I used to keep my keys on a horseshoe-shaped sterling-silver ring from Tiffany & Co. — with a monogrammed tag, always a monogram — with a screw-on ball at each end. With a keypad to get me into the sorority house and nothing but the single key to my Honda Civic and a spare key to my mom's house, it served me well in college: pretty, and it made a sweet jingling sound in my oversized purse when I rustled around to look for it.But load it with one too many keys, and the screw would come loose and randomly send me flying to the sidewalk looking for the lost ball and everything that came off the hoop with it. Things just fall apart sometimes.

So I eventually switched to a plain split ring, something more functional that might keep me together a bit better. Gradually, I added on to that enough that the keys no longer hung nicely. Now, they splay out in a fan shape that makes a clunking noise from my purse and pokes me awkwardly when I reach for it. Front door key, back door key, apartment key, mail key, bike-lock key, office beep-in fob, a ribbon with a swirly monogrammed P — always monograms; it's what WASPs do. A lime-green bottle opener I bought at a liquor store across the street from Arlington Park when I was desperate for a beer after work one night. Five plastic discount cards — two I forget I have even when I need them, two whose purposes escape me, one with the bar code nearly worn off, and there would be six, but my Jewel/Osco card was longer than the rest and snapped off early on. My keychain is pretty full.

But for the last few days, I've added one more to it. It hangs from a separate split ring, separated hastily between breakfast and tooth-brushing by its original owner. It's a car key to the Toyota Camry now parked down the street; it belongs to my boyfriend. I've driven it to work the past couple of days — I wanted to work some strange hours, and trying to get to my train on time and coordinate rides from the train station was more than I could handle. The outside is pretty standard: the same safe, dirty champagne shade of about 45,276 other identical cars in the Chicago area — and at least one twin in Portland, which I sent photo proof of from my phone during a recent trip. The inside is filthy. The seats, floor mats, dusty dashboard and fingerprint-smeared back window all belong to this man constantly racing to keep up with his own life (thoughts. emotions. etc.) teach classes at two different schools, keep up with a borderline manic girlfriend and stay present in the lives of three young daughters in two different states. I can't drive with shoes on, so I take a deep breath and rest my heels in the mess of dirt, leaves and sticks — and…French fries, maybe? — on the floor. Receipts, fast food napkins, parking tickets in their telltale orange envelopes, CD cases line the console and side pockets of each front-seat door. Two car seats in the back, with tags from recently given gifts discarded and jammed into the fabric's creases. Books: Charlotte's Web, No Fighting, No Biting. I remember walking to the car with him the first night we spent time together, after a concert in Lincoln Park the first Sunday in May. I'd spent the last half-hour of the performance, glassy-eyed and awestruck, watching him play Creedence Clearwater Revival songs on his black-and-white electric guitar, then helped him load the hard black case into the trunk before he drove to my apartment for the first time. The first time I thanked him and he replied, "It was my pleasure." I sat in the passenger seat that first night, hands in my lap, withdrawn and a little unsure of what was to come. Funny that this morning, two months later, I was in about the same place. My knight in shining Camry and I fought last night, and we went to bed angry because we both passed out before reaching a resolution. Crying in the morning reminds me of November.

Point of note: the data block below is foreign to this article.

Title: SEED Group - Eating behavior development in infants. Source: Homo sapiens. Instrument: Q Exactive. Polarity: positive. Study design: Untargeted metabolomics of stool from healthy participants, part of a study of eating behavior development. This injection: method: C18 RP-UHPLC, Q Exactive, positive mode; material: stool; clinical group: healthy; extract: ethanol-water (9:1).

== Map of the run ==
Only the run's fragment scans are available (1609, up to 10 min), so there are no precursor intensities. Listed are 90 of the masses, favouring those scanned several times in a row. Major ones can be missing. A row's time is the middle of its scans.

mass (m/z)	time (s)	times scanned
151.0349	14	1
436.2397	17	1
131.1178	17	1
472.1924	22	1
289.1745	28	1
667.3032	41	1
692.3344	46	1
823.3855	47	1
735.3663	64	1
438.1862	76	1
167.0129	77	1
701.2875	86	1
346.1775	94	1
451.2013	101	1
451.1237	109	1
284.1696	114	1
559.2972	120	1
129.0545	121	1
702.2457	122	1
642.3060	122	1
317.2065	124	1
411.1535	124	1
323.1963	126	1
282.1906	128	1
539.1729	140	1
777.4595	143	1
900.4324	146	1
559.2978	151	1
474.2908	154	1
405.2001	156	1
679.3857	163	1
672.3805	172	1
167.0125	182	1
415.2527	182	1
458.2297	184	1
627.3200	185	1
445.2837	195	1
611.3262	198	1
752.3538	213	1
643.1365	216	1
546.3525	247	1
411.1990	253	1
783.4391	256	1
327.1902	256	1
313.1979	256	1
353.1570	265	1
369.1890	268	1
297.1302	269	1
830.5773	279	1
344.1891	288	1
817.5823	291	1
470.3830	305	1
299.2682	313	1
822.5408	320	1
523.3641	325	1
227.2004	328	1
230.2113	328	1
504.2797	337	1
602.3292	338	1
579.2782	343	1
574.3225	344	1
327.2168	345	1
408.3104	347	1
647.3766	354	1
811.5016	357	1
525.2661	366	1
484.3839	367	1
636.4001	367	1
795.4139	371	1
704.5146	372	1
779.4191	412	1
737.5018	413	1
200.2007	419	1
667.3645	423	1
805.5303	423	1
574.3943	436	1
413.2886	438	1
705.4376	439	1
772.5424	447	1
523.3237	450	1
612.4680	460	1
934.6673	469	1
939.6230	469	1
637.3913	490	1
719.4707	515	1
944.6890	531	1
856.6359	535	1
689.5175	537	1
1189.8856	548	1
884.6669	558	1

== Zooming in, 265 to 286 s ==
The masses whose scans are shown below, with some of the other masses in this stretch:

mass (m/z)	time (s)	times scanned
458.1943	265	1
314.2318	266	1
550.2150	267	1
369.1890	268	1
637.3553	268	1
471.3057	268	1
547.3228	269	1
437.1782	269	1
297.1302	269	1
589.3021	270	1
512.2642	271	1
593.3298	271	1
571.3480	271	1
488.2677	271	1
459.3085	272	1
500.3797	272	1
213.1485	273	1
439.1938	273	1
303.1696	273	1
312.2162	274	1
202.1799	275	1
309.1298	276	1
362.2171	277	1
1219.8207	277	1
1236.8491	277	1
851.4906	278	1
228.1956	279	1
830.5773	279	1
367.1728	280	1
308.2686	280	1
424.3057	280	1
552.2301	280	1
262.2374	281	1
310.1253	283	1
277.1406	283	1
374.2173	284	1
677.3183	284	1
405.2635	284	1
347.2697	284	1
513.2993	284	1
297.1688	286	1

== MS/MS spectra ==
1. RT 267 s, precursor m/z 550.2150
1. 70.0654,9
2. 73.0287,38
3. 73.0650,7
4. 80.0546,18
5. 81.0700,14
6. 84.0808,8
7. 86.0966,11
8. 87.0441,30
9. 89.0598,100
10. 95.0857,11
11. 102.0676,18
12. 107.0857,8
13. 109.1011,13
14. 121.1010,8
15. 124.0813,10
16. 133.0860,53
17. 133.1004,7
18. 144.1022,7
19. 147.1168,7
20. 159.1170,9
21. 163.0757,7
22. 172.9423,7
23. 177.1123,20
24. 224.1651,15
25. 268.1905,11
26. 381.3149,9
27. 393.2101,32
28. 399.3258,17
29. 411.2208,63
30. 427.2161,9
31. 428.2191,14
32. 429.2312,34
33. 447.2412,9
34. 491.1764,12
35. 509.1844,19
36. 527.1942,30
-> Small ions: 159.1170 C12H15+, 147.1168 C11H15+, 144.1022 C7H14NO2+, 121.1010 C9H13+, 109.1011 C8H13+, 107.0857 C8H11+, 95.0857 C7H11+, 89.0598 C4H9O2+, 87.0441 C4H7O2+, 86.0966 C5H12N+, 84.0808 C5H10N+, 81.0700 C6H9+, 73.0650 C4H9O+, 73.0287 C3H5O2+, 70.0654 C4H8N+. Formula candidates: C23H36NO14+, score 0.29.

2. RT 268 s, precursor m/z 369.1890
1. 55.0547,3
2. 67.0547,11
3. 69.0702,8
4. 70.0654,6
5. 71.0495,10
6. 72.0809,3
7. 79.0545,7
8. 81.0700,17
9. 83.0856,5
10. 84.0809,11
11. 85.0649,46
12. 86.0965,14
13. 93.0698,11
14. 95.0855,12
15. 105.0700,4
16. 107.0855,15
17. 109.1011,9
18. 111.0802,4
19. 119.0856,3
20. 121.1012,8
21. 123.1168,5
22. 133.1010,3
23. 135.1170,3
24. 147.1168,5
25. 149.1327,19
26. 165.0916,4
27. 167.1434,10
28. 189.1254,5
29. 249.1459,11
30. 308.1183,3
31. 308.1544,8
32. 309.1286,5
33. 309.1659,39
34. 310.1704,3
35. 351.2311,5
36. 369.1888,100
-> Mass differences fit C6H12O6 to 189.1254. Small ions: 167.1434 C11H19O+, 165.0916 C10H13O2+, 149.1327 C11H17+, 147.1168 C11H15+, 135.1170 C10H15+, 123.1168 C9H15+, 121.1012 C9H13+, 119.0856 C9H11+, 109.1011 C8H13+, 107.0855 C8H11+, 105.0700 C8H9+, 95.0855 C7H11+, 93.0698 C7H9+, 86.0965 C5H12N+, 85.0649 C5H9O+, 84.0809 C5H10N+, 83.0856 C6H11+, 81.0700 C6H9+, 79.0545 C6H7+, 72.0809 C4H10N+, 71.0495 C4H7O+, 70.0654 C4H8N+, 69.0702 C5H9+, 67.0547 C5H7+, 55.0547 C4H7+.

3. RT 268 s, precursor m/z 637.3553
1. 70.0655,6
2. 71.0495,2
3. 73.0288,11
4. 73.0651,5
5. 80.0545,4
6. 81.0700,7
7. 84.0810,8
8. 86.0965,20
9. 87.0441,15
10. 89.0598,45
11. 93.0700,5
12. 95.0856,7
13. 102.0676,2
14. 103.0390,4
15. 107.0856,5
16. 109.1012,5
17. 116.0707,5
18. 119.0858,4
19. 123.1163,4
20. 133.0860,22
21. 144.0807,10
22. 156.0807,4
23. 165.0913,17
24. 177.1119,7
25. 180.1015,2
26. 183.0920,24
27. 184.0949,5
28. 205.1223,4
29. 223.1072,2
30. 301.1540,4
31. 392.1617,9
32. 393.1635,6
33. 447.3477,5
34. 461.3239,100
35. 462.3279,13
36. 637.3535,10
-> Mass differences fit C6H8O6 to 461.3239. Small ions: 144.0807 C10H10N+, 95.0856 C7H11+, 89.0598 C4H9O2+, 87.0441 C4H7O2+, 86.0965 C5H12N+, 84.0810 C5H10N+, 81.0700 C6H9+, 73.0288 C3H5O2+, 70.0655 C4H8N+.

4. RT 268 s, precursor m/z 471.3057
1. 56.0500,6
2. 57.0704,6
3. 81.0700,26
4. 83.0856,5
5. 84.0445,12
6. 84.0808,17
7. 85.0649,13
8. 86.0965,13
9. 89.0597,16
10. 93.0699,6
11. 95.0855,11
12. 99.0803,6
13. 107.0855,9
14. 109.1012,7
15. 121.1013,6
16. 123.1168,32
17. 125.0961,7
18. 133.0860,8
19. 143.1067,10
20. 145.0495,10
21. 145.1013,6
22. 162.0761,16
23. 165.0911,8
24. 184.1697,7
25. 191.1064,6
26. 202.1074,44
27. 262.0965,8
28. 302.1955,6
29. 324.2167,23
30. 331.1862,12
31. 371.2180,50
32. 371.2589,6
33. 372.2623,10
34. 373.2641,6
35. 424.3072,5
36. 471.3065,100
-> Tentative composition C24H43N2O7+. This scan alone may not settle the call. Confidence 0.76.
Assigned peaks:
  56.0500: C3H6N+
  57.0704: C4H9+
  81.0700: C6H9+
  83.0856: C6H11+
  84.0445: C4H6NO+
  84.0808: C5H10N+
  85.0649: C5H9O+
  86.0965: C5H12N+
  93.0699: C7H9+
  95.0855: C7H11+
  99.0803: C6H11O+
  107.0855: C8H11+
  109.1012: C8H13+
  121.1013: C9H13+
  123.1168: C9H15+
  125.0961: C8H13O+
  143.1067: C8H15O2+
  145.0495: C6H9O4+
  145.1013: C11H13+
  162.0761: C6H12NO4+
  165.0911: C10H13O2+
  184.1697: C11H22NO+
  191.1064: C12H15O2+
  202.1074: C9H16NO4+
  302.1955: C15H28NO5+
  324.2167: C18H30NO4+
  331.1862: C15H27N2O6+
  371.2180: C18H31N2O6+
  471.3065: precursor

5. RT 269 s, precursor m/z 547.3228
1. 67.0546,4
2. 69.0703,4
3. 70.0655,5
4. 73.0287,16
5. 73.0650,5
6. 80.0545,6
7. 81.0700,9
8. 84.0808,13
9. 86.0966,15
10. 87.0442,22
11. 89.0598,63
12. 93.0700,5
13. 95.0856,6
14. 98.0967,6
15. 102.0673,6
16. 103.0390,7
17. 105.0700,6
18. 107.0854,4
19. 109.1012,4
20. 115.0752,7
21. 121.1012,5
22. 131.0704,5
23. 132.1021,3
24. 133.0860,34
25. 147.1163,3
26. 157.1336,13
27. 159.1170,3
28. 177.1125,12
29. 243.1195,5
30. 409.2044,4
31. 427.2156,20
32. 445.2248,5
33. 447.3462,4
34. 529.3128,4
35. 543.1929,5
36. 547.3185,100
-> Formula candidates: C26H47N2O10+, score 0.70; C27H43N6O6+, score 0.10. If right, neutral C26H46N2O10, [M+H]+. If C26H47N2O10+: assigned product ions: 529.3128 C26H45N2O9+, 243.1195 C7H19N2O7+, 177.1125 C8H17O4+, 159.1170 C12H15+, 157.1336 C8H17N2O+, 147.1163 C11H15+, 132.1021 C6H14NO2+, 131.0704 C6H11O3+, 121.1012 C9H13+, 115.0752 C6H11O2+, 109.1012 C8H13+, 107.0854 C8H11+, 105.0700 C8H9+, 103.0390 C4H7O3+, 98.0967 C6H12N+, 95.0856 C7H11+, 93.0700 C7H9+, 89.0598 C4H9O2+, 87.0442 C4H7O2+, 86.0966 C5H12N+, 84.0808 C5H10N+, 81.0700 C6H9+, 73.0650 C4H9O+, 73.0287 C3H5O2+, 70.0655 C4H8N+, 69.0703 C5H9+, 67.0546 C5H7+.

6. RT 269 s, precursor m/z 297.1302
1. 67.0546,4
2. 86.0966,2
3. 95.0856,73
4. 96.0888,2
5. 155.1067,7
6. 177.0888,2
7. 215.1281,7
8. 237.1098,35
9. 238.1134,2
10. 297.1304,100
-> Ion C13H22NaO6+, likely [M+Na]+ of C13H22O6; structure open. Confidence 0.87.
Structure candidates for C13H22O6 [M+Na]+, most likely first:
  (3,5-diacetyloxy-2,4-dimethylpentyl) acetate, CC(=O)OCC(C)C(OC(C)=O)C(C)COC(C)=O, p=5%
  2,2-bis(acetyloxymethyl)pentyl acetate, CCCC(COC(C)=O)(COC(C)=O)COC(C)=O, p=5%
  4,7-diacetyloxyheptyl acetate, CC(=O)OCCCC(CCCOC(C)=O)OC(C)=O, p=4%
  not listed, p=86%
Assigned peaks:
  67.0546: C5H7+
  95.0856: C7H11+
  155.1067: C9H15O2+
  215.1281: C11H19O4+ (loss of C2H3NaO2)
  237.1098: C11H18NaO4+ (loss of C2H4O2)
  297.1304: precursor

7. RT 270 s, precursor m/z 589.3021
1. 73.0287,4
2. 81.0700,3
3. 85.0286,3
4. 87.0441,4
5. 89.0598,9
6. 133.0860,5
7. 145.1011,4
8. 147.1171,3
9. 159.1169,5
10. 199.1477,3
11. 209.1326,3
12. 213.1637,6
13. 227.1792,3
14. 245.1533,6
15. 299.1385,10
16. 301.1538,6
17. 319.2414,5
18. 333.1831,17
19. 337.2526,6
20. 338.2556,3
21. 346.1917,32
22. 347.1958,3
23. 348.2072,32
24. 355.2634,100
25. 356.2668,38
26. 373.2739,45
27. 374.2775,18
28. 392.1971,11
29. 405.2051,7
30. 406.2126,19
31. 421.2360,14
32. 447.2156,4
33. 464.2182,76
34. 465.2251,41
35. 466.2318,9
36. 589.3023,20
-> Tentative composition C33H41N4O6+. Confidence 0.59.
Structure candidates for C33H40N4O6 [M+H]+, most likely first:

I've spent a lot of time in that car lately. Even though the CD player skips like a circa-1990 Discman and the muffler sounds like a broken lawn mower, it's safe and comfortable and there for me. I love it. But the flaws flare up and threaten to go for fatal when I'm most frustrated or uncomfortable. After not driving for a certain length of time, you realize you could pass driver's ed but wouldn't dream of attempting the Autobahn. On days with a beautiful breeze through the open windows and that song from the '90s that still makes me squeal with delight, sometimes I think, "I could get used to this. Maybe I'd like to have a car of my own again," but that's scary. Cars are expensive; cars are a big commitment. Another key to add to the ring, and maybe even one of those buttons that unlocks the doors remotely — those are heavy. WASPs: We love monograms, and we fear change. And some days? I just miss the bus, the comfortable solitude that goes with riding on public transportation. Shutting the world out with my iPod turned up; taking it a few extra stops just to try a new route home; the strange familiarity of seeing the same people at the same time every day.

Sometimes they even become friends, those people who started as strangers sitting inside the same big vehicle but never speaking. Serendipity like that is harder to come by in a car, closed off from other drivers by whipping highway breezes and layers of plastic, metal and glass. But today, fed up with the CD player's inability to cope with Jeff Buckley without skipping, I absentmindedly flipped through the radio dial until I heard something familiar. On the classic rock station, cowbell and that familiar electric riff: the Rolling Stones' "Honky Tonk Women." Five minutes later, on the oldies station (yikes), the same song. I would never have known that song if he hadn't sent it to me, and it was the signal I'd been looking for to keep me on the road.

The car key drifts in the ether of my handbag, and the ring is plenty big enough to hold it.